TAKING HIS FINAL BOW: Drama professor to retire at end of school year

ACTORS STUDIO: Harvey Jordan giving intructions to his students about finals. PHOTO BY RICHARD REYES

Lights. Camera. Action.

For 23 years Delta College Drama Professor Harvey Jordan has taught students these commands to students.

Next semester will be his last. Jordan will retire at the school year’s end.

ACTORS STUDIO: Harvey Jordan giving intructions to his students about finals. PHOTO BY RICHARD REYES
ACTORS STUDIO: Harvey Jordan giving intructions to his students about finals. PHOTO BY RICHARD REYES

Recently Jordan produced Shakespeare’s “Romeo and Juliet” giving it an urban touch up.

“It had been on my mind for a while, I have done many, many Shakespeare (plays) and I never done Romeo and Juliet,” said Jordan. “It has been on my mind and I felt like I wanted to do it this last year because I wanted to do a big show that had a lot of roles.”

Twenty-eight roles to be exact.

The largest in a single play ever here at Delta, said Jordan.

Jordan’s teaching career began in the 1980s at Chicago’s Steppenwolf Theatre Company, which was started by Holly- wood actor Gary Sinise, who is popular for roles in “Forrest Gump” and “Apollo 13.”

Jordan soon left Chicago area and landed in Stockton, bringing East Coast theater life to the West Coast.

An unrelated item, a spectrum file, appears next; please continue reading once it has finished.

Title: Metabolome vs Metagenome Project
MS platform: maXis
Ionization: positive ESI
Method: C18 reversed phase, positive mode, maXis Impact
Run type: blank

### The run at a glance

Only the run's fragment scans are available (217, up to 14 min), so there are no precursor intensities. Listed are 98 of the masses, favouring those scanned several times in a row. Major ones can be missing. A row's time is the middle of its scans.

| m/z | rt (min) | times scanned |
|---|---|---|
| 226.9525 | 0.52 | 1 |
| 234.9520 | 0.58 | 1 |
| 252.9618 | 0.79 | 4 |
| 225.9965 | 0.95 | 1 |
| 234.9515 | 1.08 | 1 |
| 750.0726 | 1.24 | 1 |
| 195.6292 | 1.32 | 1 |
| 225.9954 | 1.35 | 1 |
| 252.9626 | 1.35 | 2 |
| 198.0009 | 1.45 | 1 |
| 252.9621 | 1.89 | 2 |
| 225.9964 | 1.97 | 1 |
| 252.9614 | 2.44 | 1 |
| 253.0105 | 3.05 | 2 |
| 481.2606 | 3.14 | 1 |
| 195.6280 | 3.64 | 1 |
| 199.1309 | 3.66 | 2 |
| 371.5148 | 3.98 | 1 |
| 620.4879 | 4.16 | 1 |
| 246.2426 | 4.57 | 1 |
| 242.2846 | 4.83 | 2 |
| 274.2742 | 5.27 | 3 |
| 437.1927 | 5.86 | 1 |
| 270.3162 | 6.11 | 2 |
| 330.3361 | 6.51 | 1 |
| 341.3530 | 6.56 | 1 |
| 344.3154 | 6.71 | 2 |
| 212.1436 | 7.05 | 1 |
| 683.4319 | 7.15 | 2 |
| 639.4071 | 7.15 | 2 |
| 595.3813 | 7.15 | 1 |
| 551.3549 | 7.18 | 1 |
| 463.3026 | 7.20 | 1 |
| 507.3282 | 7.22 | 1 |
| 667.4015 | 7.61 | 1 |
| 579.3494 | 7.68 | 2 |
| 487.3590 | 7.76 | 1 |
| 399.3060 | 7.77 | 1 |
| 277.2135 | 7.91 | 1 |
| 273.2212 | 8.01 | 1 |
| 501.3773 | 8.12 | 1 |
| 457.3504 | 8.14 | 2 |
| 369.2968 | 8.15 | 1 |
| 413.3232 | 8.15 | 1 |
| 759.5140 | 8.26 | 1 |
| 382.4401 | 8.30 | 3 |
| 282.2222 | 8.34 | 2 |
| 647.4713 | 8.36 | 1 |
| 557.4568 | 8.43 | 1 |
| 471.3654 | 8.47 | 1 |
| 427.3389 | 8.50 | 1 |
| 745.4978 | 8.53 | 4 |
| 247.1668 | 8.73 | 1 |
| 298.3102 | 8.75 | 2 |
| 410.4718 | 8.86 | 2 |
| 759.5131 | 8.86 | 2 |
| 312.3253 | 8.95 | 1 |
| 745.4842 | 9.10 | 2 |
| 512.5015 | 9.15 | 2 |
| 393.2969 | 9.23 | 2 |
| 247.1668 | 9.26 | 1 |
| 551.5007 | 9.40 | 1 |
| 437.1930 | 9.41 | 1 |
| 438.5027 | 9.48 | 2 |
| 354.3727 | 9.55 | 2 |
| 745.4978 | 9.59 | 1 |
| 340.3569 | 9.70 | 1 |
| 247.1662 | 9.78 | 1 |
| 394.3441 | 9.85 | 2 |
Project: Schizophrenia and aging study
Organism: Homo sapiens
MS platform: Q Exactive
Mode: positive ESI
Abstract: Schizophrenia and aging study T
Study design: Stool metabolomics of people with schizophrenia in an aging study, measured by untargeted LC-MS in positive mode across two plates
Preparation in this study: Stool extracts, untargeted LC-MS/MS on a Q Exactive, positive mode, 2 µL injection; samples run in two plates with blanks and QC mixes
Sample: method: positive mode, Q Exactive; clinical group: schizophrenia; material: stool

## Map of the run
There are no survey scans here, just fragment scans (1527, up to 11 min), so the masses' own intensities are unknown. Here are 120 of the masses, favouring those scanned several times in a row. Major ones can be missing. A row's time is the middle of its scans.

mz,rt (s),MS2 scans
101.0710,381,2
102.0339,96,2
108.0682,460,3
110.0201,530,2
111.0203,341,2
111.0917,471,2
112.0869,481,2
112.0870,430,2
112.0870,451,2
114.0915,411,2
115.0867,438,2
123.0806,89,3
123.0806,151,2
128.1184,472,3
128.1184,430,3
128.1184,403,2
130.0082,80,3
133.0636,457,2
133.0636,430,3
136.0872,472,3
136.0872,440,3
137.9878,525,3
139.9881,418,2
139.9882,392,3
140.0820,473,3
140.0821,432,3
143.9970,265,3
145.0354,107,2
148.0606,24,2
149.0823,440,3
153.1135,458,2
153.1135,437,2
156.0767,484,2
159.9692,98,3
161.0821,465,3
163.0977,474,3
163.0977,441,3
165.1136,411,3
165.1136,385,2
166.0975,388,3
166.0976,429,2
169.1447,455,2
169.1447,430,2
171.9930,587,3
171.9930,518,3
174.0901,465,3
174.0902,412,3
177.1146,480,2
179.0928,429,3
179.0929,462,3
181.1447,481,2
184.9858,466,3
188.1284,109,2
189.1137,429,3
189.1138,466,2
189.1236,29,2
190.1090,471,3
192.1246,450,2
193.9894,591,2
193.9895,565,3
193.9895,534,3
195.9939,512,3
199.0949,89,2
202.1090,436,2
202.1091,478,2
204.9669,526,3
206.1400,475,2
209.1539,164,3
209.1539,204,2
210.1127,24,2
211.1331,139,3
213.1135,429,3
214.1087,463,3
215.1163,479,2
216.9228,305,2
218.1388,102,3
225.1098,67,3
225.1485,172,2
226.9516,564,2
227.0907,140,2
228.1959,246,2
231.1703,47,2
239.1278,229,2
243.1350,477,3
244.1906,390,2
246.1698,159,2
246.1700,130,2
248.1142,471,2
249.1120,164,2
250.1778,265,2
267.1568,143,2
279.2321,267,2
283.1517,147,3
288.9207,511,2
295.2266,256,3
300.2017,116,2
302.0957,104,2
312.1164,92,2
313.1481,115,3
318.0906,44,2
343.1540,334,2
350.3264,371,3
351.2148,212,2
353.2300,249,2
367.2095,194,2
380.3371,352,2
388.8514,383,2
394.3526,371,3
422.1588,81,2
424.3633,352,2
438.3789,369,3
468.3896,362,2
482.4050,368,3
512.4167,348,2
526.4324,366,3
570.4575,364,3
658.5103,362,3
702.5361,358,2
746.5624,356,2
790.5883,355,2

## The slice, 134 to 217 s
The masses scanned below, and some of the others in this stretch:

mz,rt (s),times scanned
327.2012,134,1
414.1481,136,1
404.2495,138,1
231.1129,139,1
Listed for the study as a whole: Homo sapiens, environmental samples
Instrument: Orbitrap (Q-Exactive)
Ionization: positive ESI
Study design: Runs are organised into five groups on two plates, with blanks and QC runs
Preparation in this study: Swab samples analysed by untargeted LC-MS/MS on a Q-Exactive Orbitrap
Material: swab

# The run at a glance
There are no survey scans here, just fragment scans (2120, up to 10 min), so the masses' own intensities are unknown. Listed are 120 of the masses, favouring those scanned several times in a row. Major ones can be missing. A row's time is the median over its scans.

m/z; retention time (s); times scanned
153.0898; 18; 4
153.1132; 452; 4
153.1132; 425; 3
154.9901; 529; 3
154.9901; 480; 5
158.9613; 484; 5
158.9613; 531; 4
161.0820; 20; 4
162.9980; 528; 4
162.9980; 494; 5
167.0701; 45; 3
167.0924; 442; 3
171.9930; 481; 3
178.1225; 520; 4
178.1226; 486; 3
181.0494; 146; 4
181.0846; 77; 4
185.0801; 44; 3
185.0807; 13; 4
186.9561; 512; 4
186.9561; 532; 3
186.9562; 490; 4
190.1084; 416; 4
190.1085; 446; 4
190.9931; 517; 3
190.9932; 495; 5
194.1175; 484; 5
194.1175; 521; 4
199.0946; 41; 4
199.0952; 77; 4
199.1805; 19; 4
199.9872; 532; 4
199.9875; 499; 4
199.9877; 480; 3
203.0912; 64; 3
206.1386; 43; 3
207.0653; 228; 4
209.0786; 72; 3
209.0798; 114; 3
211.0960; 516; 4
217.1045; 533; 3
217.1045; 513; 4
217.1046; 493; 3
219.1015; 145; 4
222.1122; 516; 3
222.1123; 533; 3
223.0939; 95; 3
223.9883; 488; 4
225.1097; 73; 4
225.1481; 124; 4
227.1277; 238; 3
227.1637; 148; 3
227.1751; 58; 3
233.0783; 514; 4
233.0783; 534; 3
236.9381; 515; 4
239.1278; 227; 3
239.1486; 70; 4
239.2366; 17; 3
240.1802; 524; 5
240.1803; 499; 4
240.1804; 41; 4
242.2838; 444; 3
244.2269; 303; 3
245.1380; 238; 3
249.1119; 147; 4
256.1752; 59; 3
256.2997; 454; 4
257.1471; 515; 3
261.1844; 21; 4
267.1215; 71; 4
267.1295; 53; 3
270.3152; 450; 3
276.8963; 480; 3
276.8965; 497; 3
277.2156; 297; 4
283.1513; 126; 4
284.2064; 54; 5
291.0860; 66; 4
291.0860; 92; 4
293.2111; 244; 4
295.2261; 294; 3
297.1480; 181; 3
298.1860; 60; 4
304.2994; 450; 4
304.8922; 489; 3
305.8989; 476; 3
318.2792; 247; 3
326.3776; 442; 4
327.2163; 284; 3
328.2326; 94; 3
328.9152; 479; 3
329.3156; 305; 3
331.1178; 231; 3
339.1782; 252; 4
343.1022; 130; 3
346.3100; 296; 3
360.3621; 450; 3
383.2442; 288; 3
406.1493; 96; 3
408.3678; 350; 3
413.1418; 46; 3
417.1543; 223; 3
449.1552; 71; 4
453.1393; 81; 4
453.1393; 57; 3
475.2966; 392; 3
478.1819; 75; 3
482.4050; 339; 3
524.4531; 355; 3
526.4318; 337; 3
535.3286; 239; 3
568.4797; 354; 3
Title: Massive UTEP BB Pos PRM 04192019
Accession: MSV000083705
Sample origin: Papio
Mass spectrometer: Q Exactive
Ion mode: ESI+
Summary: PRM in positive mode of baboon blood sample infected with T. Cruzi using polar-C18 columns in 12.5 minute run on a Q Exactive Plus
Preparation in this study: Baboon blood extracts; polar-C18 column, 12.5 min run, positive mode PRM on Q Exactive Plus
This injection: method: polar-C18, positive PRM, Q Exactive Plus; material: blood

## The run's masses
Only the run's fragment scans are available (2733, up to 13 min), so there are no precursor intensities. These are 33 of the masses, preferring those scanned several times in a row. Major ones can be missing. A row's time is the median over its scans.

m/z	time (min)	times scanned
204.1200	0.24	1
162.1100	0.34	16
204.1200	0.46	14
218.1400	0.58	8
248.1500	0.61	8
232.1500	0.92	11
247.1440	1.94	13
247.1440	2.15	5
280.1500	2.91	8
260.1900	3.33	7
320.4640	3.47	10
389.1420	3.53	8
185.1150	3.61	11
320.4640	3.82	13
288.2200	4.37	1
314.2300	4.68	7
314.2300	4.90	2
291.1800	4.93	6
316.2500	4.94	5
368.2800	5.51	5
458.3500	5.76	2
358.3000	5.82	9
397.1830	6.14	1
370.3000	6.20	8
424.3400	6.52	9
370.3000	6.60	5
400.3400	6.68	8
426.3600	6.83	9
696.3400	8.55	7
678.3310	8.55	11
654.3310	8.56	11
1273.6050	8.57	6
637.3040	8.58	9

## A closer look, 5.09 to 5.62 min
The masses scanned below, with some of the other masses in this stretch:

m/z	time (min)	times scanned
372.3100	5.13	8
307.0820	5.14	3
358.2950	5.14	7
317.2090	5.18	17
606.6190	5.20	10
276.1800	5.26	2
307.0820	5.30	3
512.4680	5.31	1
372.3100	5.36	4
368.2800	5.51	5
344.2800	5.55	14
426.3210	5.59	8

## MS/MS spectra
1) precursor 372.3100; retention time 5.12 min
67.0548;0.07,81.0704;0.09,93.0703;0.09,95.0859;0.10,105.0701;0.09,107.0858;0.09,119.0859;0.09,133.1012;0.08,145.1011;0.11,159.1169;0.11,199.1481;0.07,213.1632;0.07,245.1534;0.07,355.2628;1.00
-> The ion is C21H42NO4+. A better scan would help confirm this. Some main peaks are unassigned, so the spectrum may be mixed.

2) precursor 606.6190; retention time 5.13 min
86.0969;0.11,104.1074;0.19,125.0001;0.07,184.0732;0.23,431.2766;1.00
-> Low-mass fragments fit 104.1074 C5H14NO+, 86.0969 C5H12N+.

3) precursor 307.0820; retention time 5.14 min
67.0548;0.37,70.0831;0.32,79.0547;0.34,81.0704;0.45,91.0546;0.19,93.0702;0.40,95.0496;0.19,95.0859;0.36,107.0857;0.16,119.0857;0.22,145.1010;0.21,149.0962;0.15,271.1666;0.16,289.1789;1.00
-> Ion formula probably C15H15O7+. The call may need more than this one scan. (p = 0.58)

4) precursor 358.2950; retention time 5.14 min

Jordan opened an acting school called “American Blues” on the Miracle Mile which he ran for five years.

“I always been committed to intense and very intimate theater, and there wasn’t a lot of opportunity to do the kind of shows that I wanted to do at Delta College, so I established my own acting studio for a while,” said Jordan.

During this time, he met Paula Sheil, then a reporter for The Record.

“I was writing about arts and I was doing very little theater during that period. So it made me crazy, because I was excited about what Harvey was doing,” said Shiel.

After leaving the newspaper and taking a full-time English position at Delta, Sheil and Jordan later collaborated on five plays.

“Through Harvey’s guidance, I proved to myself that I could do the harder roles,” said Shiel.

While not many have understood Jordan’s passion for his teaching style, he believes he must give 110 percent when it comes to production.

“It has always been my commitment to make all of the shows I do as high level as I can possibly accomplish,” he said. Student Antwan Mason said Jordan refines the talents of those he works with.

“He amplifies the skills you already have,” said Mason. “And he just makes them ten times better and that is one thing I really like about him.”

When reflecting on his work, Jordan recalls the one play that couldn’t be finished.

“We did ‘Macbeth’ here a couple years and this produc- tion could not be completed the guest artist actor who was playing Macbeth fractured his foot on the first night,” he said.

Jordan also goes on to say that one showing of the play was as good as collegiate theater should be Jordan’s final play at Delta will be Arthur Miller’s adaption of “Death of a Salesman. He will play the lead role. Shiel has set up a scholarship in his name.

“It’s the Harvey Jordan Tribute Scholarship,” said Shiel. “I wanted tribute to be in there and his name will come up when students look up scholarships.”

When asked about his legacy, Jordan sums it up easily.

“I guessing I will be remembered the most for pro- ducing a lot of very challenging provocative theater, and always trying to produce shows at the highest level, even if it is in a ferocious way,” he said.